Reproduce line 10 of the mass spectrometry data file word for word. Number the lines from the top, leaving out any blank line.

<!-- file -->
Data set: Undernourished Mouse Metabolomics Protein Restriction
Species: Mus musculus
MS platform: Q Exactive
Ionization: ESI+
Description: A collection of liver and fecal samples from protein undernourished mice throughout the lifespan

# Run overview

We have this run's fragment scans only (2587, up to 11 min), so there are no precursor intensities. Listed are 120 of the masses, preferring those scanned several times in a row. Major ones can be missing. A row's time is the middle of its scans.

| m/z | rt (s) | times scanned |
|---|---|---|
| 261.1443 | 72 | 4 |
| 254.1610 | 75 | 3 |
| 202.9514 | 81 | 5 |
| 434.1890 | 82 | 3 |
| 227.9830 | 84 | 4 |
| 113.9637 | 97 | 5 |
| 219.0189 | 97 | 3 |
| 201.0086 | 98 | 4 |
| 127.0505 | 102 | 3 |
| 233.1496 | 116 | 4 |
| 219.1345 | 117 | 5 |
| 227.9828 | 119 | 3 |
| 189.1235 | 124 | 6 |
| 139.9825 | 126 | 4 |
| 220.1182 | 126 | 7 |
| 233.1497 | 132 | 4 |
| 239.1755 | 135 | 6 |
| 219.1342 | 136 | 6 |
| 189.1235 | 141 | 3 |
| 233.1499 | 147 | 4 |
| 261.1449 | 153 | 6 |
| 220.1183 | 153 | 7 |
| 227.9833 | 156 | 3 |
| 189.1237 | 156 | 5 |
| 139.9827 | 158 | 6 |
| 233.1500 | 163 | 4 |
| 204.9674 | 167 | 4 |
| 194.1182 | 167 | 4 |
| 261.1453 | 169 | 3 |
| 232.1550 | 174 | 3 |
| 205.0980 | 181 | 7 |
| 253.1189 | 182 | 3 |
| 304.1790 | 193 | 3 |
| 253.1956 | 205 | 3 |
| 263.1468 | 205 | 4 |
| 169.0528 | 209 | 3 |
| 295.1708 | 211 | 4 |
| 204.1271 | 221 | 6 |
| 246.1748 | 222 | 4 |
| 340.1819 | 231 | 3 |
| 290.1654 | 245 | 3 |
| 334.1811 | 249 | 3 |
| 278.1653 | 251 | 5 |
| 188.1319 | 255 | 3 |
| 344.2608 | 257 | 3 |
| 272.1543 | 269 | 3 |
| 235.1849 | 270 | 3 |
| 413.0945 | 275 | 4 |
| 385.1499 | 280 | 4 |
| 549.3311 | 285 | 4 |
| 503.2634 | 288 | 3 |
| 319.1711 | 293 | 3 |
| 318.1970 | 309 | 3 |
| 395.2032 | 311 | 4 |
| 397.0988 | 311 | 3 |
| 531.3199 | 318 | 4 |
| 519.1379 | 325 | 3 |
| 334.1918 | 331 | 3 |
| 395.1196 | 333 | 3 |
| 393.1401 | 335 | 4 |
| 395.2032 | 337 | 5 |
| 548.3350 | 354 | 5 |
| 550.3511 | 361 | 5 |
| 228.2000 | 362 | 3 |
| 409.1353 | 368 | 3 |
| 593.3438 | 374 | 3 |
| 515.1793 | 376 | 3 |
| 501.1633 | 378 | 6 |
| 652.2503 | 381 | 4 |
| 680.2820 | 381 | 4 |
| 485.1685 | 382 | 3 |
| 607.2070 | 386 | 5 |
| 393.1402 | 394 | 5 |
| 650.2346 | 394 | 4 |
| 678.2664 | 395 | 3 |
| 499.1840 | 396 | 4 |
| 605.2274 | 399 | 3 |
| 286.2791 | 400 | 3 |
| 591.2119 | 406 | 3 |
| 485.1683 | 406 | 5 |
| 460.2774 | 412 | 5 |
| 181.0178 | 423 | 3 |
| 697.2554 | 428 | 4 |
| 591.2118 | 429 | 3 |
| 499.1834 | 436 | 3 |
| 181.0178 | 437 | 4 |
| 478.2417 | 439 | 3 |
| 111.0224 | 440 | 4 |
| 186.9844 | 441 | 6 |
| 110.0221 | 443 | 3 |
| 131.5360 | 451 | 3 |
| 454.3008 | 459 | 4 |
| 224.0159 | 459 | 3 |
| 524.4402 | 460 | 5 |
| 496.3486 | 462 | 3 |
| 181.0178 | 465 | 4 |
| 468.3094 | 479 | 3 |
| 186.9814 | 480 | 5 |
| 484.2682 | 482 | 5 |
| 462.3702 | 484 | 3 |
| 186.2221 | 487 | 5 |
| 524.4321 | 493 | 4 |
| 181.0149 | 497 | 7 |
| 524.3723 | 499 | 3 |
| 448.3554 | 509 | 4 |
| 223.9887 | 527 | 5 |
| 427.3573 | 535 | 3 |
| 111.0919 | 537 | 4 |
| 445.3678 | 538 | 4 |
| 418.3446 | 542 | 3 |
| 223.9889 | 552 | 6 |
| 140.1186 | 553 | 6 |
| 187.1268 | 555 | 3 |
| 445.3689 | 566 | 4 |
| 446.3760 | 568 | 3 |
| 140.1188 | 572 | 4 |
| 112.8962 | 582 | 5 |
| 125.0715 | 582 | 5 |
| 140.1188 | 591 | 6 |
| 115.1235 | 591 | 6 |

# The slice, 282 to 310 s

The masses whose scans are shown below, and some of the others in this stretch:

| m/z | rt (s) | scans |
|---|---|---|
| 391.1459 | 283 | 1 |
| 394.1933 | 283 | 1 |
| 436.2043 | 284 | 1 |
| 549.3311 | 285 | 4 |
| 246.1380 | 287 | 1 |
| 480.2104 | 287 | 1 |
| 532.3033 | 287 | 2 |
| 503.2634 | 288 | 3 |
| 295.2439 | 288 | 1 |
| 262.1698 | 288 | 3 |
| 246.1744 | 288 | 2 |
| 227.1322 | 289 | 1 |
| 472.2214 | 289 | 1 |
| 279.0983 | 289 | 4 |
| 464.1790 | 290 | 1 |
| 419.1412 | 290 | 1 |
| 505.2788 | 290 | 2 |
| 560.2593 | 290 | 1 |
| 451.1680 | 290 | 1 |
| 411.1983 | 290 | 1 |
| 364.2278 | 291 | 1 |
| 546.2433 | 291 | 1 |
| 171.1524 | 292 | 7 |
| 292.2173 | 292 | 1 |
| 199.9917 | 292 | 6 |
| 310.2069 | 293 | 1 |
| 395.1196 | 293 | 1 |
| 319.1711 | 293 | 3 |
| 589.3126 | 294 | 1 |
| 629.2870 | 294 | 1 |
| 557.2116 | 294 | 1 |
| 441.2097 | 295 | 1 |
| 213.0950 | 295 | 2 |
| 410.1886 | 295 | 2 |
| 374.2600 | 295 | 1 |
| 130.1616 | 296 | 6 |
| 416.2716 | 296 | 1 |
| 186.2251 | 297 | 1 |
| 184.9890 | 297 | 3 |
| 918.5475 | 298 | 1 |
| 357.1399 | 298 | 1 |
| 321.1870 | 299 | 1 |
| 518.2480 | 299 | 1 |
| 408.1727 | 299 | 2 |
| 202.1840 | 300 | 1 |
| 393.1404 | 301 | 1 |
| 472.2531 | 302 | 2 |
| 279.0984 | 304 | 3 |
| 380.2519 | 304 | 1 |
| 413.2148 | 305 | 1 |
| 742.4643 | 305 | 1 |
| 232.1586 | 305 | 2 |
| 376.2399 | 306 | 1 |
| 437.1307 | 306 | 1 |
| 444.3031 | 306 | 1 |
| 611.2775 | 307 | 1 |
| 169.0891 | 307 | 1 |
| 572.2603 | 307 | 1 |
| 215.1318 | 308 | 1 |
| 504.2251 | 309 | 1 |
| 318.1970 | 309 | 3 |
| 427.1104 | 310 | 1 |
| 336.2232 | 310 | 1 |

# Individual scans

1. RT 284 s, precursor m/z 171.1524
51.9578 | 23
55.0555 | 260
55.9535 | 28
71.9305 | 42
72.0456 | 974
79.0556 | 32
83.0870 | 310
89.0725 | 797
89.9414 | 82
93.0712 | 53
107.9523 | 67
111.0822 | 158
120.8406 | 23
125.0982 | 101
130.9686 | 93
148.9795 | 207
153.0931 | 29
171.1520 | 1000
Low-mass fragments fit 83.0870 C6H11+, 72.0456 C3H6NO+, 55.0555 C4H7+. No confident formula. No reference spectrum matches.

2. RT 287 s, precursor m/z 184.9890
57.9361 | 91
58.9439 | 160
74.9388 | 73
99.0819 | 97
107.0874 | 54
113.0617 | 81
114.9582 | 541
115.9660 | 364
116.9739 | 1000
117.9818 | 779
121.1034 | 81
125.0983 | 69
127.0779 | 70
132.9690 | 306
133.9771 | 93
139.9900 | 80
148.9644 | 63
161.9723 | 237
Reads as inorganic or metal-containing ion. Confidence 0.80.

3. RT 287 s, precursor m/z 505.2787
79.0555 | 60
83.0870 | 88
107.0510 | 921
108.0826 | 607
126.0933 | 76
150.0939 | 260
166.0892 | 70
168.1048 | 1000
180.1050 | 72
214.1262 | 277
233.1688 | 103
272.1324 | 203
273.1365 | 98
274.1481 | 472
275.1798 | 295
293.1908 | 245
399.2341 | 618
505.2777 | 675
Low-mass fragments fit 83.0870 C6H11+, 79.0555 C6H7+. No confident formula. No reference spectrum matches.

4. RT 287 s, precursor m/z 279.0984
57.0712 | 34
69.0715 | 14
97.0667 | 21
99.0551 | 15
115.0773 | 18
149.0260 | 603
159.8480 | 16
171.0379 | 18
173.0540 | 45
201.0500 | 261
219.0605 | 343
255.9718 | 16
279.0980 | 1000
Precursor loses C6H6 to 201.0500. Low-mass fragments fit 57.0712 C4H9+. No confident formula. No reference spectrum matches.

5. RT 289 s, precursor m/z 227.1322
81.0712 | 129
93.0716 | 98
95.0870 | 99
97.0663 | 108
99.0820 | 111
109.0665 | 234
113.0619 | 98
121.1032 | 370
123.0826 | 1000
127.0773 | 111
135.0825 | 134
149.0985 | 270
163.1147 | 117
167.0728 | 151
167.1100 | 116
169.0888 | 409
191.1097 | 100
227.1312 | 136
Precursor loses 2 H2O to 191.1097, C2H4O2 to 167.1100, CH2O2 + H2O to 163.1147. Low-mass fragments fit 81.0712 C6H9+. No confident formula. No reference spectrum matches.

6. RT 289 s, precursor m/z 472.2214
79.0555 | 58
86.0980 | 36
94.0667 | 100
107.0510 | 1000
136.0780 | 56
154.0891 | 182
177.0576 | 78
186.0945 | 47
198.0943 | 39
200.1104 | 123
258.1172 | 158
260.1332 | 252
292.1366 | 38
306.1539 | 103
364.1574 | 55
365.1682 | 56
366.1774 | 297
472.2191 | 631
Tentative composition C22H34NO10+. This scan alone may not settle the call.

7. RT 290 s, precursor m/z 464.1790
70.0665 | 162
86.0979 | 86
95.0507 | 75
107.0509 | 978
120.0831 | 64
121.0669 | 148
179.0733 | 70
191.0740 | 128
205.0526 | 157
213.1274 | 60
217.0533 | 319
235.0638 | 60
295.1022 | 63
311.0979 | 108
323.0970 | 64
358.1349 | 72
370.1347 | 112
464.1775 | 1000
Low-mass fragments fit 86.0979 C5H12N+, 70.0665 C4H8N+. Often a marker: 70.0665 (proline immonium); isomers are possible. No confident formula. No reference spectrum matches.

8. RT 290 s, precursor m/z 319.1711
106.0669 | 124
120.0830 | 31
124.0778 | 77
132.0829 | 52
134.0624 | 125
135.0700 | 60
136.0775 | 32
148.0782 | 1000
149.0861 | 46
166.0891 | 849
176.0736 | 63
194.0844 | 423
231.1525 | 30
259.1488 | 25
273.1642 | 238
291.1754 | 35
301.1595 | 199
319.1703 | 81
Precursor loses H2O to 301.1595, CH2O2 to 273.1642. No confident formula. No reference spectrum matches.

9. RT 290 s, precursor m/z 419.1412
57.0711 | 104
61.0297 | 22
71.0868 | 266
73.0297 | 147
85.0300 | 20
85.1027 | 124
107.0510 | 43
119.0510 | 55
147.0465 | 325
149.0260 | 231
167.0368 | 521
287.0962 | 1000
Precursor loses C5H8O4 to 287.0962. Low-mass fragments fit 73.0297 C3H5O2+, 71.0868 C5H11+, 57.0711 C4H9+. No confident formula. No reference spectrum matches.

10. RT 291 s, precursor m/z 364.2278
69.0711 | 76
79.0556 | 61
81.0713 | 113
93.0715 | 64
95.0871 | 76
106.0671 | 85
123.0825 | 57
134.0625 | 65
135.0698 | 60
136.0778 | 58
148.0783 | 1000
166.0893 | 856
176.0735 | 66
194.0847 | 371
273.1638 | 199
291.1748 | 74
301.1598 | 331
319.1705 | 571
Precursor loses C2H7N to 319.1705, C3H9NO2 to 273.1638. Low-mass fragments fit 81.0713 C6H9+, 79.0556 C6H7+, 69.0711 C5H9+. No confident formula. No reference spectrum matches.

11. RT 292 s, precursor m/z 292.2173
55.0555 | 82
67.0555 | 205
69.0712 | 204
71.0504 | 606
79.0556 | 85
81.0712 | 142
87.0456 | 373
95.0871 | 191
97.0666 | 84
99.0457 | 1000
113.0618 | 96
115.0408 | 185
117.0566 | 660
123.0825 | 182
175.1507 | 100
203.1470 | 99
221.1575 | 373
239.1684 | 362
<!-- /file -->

| 261.1443 | 72 | 4 |